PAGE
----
How to respectfully snoop on your teens's social media

Parents, are you on Instagram? You should be.

A poll from the PewResearchCenter reports more that half of teen ages 13-17 are on Instagram. It's still second to Facebook as their social media platform of choice, but fewer parents are on the platform, which could explain why it's quickly becoming the place for teen conversation. 

Navigating social media as parents is tricky. We can't use our own childhoods as a reference guide. We don't want to be helicopter parents, but we're not sure we're ready to be free range parents. So, we hover somewhere in the middle, terrified our kids will post something they'll regret for the rest of their lives. 

Well, move over Emily Post, there’s a new form of social etiquette and it just might allow you to maintain your “cool mom” status on social media. Here’s three quick tips on how to respectfully snoop on your teen’s Instagram.

1.Tell your teen you’ll be following their Instagram

In fact, Alli Neal, co-founder of Revved Up Kids, says you should follow all of your kid’s social media accounts. Yes, that means you have to sign up for an Instagram account yourself. Instagram is pretty straight forward, but if you get confused, ask your teen! This opens up an organic line of communication to discuss how Instagram works.

Once you’re set up, search for your teen’s account or have them help you if you can’t find it. If the profile is private, they will have to accept your request. Many safety experts actually encourage the use of private profiles.

“Would your kids let a complete stranger snoop around in their room?”, Revved Up Kids writes on Twitter, “With public profiles on their social media, that’s what’s happening”.

If you’re following your teen’s Instagram, you’ll be able to see most of the videos and pictures he or she shares with followers. But here’s a friendly reminder, you may not be able to see everything. Instagram does have a feature where you can share content privately with friends.

2. Exercise etiquette to avoid eye rolls

“Don’t be an active follower”, Neal suggests, “just be a voyeur”. While kids are constantly counting likes, Neal suggests less is more. “Watch over what your kids are doing and saying, but never comment or like anything. This will keep your child from being embarrassed by the fact that they know you”.

Take a look at the “Following” tab if you really want to get a feel for what your teen is exposed to. This is where you can see what the people you follow like and share. You can even see comments on videos and photos too, but only if the post is on a public account.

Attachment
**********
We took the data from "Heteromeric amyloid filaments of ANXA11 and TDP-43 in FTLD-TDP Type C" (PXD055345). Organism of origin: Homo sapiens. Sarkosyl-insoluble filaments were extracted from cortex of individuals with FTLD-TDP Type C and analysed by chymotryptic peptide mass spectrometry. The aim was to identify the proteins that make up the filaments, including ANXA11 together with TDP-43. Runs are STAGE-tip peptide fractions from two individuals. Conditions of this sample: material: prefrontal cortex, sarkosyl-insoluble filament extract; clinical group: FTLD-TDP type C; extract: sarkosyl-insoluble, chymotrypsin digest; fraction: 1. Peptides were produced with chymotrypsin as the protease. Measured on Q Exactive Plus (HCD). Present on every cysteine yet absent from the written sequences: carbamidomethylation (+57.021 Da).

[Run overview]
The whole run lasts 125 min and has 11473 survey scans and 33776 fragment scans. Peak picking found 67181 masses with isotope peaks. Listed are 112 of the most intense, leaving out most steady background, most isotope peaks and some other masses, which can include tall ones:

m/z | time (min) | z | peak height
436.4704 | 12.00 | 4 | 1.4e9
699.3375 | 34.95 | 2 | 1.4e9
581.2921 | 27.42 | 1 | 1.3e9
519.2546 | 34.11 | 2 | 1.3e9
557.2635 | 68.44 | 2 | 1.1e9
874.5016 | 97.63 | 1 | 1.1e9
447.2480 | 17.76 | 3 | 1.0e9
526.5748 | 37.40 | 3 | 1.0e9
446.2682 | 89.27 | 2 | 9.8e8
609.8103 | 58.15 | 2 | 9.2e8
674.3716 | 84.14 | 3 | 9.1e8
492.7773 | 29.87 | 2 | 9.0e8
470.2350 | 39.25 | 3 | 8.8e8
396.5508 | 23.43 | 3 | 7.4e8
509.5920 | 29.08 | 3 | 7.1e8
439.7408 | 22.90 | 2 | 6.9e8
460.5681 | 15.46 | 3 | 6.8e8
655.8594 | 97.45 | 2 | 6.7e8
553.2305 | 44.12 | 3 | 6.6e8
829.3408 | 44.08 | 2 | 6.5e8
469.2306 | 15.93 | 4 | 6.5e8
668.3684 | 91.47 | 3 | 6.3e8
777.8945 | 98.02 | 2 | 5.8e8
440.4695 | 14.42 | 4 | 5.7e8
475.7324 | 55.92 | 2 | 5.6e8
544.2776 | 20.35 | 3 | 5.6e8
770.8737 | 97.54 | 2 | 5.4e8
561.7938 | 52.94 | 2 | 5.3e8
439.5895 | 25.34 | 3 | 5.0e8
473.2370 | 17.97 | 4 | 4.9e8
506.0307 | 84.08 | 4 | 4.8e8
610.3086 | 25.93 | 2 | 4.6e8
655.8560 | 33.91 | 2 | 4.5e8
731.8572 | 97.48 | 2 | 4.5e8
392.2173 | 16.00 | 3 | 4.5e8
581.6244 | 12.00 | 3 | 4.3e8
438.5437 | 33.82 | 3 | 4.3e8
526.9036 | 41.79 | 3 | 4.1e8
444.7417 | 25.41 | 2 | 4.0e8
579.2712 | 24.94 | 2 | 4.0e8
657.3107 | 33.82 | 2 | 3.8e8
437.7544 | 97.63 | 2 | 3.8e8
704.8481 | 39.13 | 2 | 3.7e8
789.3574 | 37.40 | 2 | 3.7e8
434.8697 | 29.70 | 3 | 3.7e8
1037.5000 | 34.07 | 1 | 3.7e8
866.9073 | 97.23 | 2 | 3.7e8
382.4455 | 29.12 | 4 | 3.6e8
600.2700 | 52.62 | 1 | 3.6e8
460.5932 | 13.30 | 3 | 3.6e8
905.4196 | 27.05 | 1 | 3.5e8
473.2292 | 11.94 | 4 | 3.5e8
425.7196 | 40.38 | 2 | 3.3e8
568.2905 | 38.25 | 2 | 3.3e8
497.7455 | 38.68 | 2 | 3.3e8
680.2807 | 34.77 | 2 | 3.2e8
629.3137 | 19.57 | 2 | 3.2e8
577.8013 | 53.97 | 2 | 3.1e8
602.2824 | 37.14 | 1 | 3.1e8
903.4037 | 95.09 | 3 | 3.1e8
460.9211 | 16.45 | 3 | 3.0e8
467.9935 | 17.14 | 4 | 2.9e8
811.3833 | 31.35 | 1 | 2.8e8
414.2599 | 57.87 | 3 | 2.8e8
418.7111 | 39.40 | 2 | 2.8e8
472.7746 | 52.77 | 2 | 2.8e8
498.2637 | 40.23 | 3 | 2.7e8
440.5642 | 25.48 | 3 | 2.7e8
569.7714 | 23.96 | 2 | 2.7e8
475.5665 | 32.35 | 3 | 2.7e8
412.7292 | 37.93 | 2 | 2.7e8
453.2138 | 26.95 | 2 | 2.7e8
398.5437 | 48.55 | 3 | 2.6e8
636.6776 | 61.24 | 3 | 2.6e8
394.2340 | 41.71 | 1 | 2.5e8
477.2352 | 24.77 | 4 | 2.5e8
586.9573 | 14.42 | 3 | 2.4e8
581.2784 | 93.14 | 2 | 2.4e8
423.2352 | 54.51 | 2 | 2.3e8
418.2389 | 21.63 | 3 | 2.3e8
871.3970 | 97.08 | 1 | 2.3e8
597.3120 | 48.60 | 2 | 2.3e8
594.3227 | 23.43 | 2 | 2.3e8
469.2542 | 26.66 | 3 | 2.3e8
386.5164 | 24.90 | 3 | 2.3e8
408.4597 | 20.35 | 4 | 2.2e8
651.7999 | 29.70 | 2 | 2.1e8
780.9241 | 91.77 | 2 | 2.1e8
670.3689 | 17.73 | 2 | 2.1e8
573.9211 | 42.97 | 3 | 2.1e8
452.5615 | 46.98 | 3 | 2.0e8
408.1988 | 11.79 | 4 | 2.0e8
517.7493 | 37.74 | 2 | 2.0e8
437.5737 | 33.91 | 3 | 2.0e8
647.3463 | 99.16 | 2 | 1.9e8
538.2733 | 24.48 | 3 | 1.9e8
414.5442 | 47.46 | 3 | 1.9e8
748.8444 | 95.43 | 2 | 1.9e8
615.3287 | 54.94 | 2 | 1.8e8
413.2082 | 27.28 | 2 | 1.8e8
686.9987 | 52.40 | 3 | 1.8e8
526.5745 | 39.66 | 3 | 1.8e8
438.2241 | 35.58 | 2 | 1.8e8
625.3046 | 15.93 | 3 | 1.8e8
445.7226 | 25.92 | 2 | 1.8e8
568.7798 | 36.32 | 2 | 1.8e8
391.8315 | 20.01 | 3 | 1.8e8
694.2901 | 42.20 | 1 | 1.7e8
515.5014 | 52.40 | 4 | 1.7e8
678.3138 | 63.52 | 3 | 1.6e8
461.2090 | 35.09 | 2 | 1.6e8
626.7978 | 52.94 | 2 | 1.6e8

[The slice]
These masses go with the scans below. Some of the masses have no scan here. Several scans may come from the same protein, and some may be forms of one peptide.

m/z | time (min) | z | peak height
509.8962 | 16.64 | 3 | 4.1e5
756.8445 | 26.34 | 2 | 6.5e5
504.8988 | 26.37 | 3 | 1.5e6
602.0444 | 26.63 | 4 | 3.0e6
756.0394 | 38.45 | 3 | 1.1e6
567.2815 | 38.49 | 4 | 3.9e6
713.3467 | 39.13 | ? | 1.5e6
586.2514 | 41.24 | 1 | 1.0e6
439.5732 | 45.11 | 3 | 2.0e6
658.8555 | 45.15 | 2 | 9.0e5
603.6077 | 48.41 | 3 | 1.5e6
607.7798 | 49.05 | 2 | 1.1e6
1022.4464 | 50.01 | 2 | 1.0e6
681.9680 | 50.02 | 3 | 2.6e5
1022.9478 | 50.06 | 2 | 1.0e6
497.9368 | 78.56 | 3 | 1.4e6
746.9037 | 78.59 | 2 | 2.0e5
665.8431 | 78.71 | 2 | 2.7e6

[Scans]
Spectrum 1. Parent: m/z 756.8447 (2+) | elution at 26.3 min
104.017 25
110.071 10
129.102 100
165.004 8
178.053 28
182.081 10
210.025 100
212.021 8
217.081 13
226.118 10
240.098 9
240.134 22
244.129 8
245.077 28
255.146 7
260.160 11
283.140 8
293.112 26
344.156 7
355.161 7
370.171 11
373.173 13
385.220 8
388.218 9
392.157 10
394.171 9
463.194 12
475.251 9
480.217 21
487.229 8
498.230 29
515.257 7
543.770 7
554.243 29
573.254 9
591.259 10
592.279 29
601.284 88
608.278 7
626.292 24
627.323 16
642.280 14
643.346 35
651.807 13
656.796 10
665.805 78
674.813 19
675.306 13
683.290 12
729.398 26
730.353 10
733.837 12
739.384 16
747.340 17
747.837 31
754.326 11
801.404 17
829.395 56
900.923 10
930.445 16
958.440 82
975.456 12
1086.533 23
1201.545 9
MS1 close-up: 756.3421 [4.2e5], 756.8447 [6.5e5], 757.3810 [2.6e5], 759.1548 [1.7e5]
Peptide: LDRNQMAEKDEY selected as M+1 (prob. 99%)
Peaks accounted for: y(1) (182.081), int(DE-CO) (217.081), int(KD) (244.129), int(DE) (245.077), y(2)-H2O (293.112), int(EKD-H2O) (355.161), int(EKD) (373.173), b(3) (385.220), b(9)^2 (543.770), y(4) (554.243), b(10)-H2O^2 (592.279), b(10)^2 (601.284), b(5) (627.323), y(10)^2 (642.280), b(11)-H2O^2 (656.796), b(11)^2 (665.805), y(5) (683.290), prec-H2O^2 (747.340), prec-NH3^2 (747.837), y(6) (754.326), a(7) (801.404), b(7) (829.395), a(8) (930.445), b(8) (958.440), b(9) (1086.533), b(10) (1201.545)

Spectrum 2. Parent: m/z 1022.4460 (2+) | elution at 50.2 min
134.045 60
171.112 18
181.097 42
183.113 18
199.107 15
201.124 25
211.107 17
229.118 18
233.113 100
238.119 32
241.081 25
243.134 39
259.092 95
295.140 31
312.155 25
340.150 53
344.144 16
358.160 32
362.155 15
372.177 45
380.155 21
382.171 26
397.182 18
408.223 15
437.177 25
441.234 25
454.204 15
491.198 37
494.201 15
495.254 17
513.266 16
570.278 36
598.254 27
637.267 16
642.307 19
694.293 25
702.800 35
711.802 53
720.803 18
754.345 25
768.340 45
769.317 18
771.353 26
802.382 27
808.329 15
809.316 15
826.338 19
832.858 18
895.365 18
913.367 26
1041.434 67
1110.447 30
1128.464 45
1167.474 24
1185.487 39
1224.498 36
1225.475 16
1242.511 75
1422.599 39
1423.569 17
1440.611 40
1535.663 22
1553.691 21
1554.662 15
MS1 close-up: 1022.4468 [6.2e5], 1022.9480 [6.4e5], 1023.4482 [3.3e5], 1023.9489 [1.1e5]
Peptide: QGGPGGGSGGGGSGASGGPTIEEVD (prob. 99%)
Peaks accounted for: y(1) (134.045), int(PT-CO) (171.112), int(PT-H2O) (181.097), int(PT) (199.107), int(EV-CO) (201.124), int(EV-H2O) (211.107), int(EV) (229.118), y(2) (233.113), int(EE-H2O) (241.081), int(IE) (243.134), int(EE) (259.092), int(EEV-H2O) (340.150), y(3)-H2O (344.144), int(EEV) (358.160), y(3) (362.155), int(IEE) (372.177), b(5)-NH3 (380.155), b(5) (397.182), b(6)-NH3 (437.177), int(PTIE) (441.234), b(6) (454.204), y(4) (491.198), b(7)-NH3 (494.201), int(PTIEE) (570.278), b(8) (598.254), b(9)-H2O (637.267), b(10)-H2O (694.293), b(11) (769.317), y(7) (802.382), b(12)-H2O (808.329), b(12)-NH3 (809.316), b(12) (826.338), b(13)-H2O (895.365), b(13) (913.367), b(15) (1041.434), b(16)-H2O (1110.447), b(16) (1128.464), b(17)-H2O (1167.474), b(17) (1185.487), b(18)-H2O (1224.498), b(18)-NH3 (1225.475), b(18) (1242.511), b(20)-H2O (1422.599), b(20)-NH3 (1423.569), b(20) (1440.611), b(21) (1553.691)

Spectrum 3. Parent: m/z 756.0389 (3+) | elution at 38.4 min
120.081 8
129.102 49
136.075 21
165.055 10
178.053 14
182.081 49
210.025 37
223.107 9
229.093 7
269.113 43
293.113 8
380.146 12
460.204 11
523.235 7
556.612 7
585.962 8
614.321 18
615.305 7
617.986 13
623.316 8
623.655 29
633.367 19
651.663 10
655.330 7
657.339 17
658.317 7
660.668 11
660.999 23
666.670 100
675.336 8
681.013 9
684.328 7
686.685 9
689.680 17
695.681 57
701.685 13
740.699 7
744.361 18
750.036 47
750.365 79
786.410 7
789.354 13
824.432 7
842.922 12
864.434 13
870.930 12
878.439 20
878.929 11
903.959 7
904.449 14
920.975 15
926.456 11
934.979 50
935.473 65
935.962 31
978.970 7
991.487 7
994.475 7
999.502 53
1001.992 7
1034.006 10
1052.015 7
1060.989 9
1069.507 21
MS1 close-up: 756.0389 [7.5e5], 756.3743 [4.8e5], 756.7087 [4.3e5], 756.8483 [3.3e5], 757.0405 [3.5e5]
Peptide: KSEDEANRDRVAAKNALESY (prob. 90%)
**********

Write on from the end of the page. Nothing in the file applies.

You can also peek at your teen’s friends list, but Neal cautions against accepting or requesting follow requests from your child’s friends.

“Using my lens” she says, “a teen who routinely requests to follow their friends’ parent, or other adult acquaintances, might open the door for an opportunist adult seeking an inappropriate relationship” and it’s better to steer clear.

Also, it’s important to remember that teens are savvy when it comes to social media and may do a little snooping of their own. It’s easy to see who you’re following, who is following you back and the photos and videos you’re liking and commenting on, depending on the privacy settings of a given post.

3. Don’t let your snooping snag conversation

When parents lay down the law online, most teens automatically assume it’s because they can’t be trusted. But when it comes to issues of safety, Neal says it’s important to remember you are not your child’s friend, you are the parent.

“Children should understand from the beginning that everything they do should be expected to be seen by you," she said. “Hopefully this will help them make good decisions.”

Neal advises parents set clear rules from the beginning. She suggests creating a contract outlining the do’s and don’ts of online behavior, that also lays out consequences.

But the conversation can’t end once the rules are in place. Communication is key.

“This isn’t a one-and-done conversation, it needs to be frequent”, Neal says. If you see something questionable on your son’s Instagram, ask about it! If your daughter’s friend requests to follow you, tell her! If you’re having trouble sparking up a conversation, Neal suggests using real life examples as a non-confrontational way to educate about social media safety.

Here’s the takeaway: You should definitely monitor your teen’s Instagram, but use the information you gather to build a stronger relationship.

For more resources on how to best keep to keep your teen safe online, go to revvedupkids.org or follow on Twitter @RevvedUpKids.

© 2017 WXIA-TV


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